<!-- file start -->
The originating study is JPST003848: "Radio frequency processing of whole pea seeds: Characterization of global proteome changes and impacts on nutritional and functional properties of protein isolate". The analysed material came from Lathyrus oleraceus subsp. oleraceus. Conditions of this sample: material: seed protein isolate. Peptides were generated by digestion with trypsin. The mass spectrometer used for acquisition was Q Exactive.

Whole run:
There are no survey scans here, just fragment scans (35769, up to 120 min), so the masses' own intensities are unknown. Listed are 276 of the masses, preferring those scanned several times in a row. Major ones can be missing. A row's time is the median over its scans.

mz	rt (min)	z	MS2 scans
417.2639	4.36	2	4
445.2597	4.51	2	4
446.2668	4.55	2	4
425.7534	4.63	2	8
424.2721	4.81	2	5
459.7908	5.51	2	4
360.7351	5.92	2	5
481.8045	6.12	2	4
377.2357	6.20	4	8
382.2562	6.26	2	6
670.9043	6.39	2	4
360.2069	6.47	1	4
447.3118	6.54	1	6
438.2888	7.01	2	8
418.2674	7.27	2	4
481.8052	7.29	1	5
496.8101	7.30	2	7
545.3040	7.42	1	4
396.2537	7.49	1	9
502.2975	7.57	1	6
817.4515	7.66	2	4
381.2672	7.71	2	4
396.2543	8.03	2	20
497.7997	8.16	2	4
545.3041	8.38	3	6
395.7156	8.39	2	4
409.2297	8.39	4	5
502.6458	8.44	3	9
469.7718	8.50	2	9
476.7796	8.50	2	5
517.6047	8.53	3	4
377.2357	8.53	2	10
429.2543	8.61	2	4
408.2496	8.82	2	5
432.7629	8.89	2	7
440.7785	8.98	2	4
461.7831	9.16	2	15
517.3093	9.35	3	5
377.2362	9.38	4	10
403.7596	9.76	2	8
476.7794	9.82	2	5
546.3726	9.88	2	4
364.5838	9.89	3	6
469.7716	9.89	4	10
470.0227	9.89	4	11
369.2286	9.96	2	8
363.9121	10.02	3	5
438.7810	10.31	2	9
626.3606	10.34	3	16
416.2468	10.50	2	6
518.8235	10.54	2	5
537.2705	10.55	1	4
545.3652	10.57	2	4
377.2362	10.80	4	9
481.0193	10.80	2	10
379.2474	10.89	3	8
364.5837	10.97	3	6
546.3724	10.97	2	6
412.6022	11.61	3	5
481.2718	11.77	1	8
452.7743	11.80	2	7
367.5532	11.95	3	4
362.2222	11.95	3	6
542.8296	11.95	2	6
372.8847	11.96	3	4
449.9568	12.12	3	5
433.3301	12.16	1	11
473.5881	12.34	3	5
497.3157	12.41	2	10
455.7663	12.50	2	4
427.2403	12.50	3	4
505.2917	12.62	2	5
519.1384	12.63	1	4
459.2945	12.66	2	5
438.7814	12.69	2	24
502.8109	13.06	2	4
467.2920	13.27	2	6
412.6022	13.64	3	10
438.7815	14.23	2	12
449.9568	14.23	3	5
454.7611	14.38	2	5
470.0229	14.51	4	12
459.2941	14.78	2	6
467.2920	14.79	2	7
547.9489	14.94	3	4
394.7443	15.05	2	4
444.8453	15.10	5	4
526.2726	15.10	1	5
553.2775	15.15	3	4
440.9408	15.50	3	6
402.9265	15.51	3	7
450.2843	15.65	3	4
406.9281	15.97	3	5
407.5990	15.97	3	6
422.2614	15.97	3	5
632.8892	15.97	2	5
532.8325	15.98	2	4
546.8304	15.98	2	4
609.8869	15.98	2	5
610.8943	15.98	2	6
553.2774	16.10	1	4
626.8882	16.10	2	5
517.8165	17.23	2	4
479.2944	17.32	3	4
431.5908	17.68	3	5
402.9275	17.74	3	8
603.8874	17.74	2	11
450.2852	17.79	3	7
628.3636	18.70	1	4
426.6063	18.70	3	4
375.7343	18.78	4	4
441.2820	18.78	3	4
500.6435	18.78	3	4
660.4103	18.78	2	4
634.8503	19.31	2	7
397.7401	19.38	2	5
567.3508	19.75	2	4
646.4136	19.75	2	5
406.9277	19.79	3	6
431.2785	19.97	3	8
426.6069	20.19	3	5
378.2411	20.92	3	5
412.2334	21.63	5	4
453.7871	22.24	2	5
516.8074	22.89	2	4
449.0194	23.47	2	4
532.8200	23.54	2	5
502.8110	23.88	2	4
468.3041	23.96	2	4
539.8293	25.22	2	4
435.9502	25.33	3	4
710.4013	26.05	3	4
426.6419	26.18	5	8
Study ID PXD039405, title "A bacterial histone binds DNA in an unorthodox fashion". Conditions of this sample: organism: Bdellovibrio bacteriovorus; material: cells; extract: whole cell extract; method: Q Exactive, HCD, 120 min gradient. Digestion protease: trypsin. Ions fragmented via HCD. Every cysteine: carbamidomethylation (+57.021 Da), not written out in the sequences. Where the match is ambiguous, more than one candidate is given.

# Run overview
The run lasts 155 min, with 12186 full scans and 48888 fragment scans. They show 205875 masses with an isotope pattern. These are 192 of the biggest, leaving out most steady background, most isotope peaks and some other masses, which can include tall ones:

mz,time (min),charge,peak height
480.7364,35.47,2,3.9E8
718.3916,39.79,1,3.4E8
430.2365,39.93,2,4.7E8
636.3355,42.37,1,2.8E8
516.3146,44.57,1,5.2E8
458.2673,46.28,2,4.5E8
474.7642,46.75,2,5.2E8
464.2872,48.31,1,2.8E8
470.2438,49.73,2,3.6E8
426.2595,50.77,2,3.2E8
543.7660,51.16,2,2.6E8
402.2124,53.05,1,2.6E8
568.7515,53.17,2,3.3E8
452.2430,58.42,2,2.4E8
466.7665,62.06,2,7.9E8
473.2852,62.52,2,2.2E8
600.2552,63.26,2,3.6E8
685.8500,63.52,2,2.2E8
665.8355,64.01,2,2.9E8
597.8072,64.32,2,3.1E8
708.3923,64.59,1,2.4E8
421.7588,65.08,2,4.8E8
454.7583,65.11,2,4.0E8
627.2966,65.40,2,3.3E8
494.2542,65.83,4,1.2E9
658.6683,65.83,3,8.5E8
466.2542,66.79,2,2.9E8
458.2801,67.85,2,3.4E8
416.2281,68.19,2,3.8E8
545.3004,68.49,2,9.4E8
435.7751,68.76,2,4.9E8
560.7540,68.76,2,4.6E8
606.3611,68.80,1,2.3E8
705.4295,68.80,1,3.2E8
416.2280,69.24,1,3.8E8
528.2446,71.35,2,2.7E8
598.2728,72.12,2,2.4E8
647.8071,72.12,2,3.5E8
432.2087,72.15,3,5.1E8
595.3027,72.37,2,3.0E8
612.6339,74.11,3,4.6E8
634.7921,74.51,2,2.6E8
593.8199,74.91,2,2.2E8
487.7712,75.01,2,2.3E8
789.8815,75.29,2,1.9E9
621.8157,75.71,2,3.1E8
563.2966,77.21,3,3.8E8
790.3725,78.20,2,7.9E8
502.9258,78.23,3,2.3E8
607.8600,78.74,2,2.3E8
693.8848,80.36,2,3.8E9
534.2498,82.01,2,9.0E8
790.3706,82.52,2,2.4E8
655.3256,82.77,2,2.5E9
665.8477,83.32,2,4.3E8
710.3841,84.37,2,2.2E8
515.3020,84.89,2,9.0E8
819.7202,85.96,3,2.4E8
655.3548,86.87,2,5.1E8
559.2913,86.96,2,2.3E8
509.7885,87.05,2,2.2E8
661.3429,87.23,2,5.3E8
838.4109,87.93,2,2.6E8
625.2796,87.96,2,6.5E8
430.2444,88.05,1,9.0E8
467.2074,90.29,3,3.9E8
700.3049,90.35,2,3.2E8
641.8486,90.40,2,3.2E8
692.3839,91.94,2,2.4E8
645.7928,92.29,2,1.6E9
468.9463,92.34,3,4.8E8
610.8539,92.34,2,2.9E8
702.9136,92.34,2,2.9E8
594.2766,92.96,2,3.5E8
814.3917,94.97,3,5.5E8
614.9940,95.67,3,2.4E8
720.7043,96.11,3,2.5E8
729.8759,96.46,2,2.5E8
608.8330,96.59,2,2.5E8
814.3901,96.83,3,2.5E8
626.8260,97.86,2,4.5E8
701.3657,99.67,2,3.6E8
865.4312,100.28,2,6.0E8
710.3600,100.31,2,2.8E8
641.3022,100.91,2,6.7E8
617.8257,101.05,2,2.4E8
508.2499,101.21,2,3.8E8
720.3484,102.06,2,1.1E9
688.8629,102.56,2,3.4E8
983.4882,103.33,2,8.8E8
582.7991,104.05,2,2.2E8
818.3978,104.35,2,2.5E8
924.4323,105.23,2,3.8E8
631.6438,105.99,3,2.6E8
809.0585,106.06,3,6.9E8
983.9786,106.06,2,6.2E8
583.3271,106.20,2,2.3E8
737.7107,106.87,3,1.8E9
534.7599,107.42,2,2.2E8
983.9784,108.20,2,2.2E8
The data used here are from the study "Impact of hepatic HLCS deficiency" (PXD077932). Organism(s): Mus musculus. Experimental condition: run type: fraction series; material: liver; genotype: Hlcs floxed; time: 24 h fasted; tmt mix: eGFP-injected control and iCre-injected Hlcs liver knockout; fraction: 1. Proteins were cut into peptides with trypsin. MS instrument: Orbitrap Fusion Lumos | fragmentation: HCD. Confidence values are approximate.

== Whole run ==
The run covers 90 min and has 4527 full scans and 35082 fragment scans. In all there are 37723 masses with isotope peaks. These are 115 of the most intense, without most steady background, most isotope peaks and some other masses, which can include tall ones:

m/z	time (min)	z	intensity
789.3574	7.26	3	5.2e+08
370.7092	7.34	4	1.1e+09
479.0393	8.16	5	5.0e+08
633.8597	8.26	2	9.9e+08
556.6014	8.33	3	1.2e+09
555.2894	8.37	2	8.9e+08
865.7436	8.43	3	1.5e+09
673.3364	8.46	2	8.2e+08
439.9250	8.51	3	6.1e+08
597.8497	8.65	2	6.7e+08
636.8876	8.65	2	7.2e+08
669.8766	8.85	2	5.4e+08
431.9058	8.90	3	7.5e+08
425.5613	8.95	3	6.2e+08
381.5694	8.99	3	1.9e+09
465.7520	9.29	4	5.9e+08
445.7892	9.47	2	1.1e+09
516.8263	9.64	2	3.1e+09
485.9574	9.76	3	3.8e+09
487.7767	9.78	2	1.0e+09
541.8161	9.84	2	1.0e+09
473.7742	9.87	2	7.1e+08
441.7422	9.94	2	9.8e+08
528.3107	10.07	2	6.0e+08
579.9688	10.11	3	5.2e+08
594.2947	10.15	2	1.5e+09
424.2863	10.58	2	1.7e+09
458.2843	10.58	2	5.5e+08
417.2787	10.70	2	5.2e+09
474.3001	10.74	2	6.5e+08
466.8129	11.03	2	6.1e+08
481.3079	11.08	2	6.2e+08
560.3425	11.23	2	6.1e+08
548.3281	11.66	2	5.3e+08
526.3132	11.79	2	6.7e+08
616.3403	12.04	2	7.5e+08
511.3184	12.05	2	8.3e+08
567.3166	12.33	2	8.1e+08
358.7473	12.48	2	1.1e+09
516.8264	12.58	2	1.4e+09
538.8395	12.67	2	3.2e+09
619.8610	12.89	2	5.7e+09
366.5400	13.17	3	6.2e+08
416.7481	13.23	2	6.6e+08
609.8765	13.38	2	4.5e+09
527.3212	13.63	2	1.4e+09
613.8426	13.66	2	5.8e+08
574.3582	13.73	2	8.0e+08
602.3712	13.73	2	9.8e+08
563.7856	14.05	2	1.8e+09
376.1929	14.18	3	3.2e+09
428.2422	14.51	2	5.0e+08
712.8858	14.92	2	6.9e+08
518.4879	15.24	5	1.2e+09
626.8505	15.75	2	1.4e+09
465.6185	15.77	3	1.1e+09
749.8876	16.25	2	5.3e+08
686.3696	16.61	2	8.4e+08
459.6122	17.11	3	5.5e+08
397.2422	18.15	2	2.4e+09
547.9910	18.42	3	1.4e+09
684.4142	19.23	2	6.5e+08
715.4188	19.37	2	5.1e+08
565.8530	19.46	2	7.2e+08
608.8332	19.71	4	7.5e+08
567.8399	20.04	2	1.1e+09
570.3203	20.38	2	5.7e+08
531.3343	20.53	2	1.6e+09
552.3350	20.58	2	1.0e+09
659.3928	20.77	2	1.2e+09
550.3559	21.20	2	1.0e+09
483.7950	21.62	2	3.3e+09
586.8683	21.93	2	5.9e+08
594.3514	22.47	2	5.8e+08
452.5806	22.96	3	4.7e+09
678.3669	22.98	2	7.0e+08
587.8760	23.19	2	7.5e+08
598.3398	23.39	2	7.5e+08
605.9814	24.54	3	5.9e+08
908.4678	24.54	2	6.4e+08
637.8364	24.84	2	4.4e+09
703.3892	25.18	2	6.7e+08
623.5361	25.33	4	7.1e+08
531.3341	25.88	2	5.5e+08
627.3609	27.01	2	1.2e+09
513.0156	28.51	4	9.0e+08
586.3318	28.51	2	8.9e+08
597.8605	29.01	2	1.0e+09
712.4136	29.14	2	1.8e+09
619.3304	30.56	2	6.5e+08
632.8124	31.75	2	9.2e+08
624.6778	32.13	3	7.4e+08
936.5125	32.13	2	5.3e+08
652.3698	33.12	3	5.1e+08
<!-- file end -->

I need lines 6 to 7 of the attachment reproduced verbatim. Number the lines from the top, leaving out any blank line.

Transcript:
445.2597	4.51	2	4
446.2668	4.55	2	4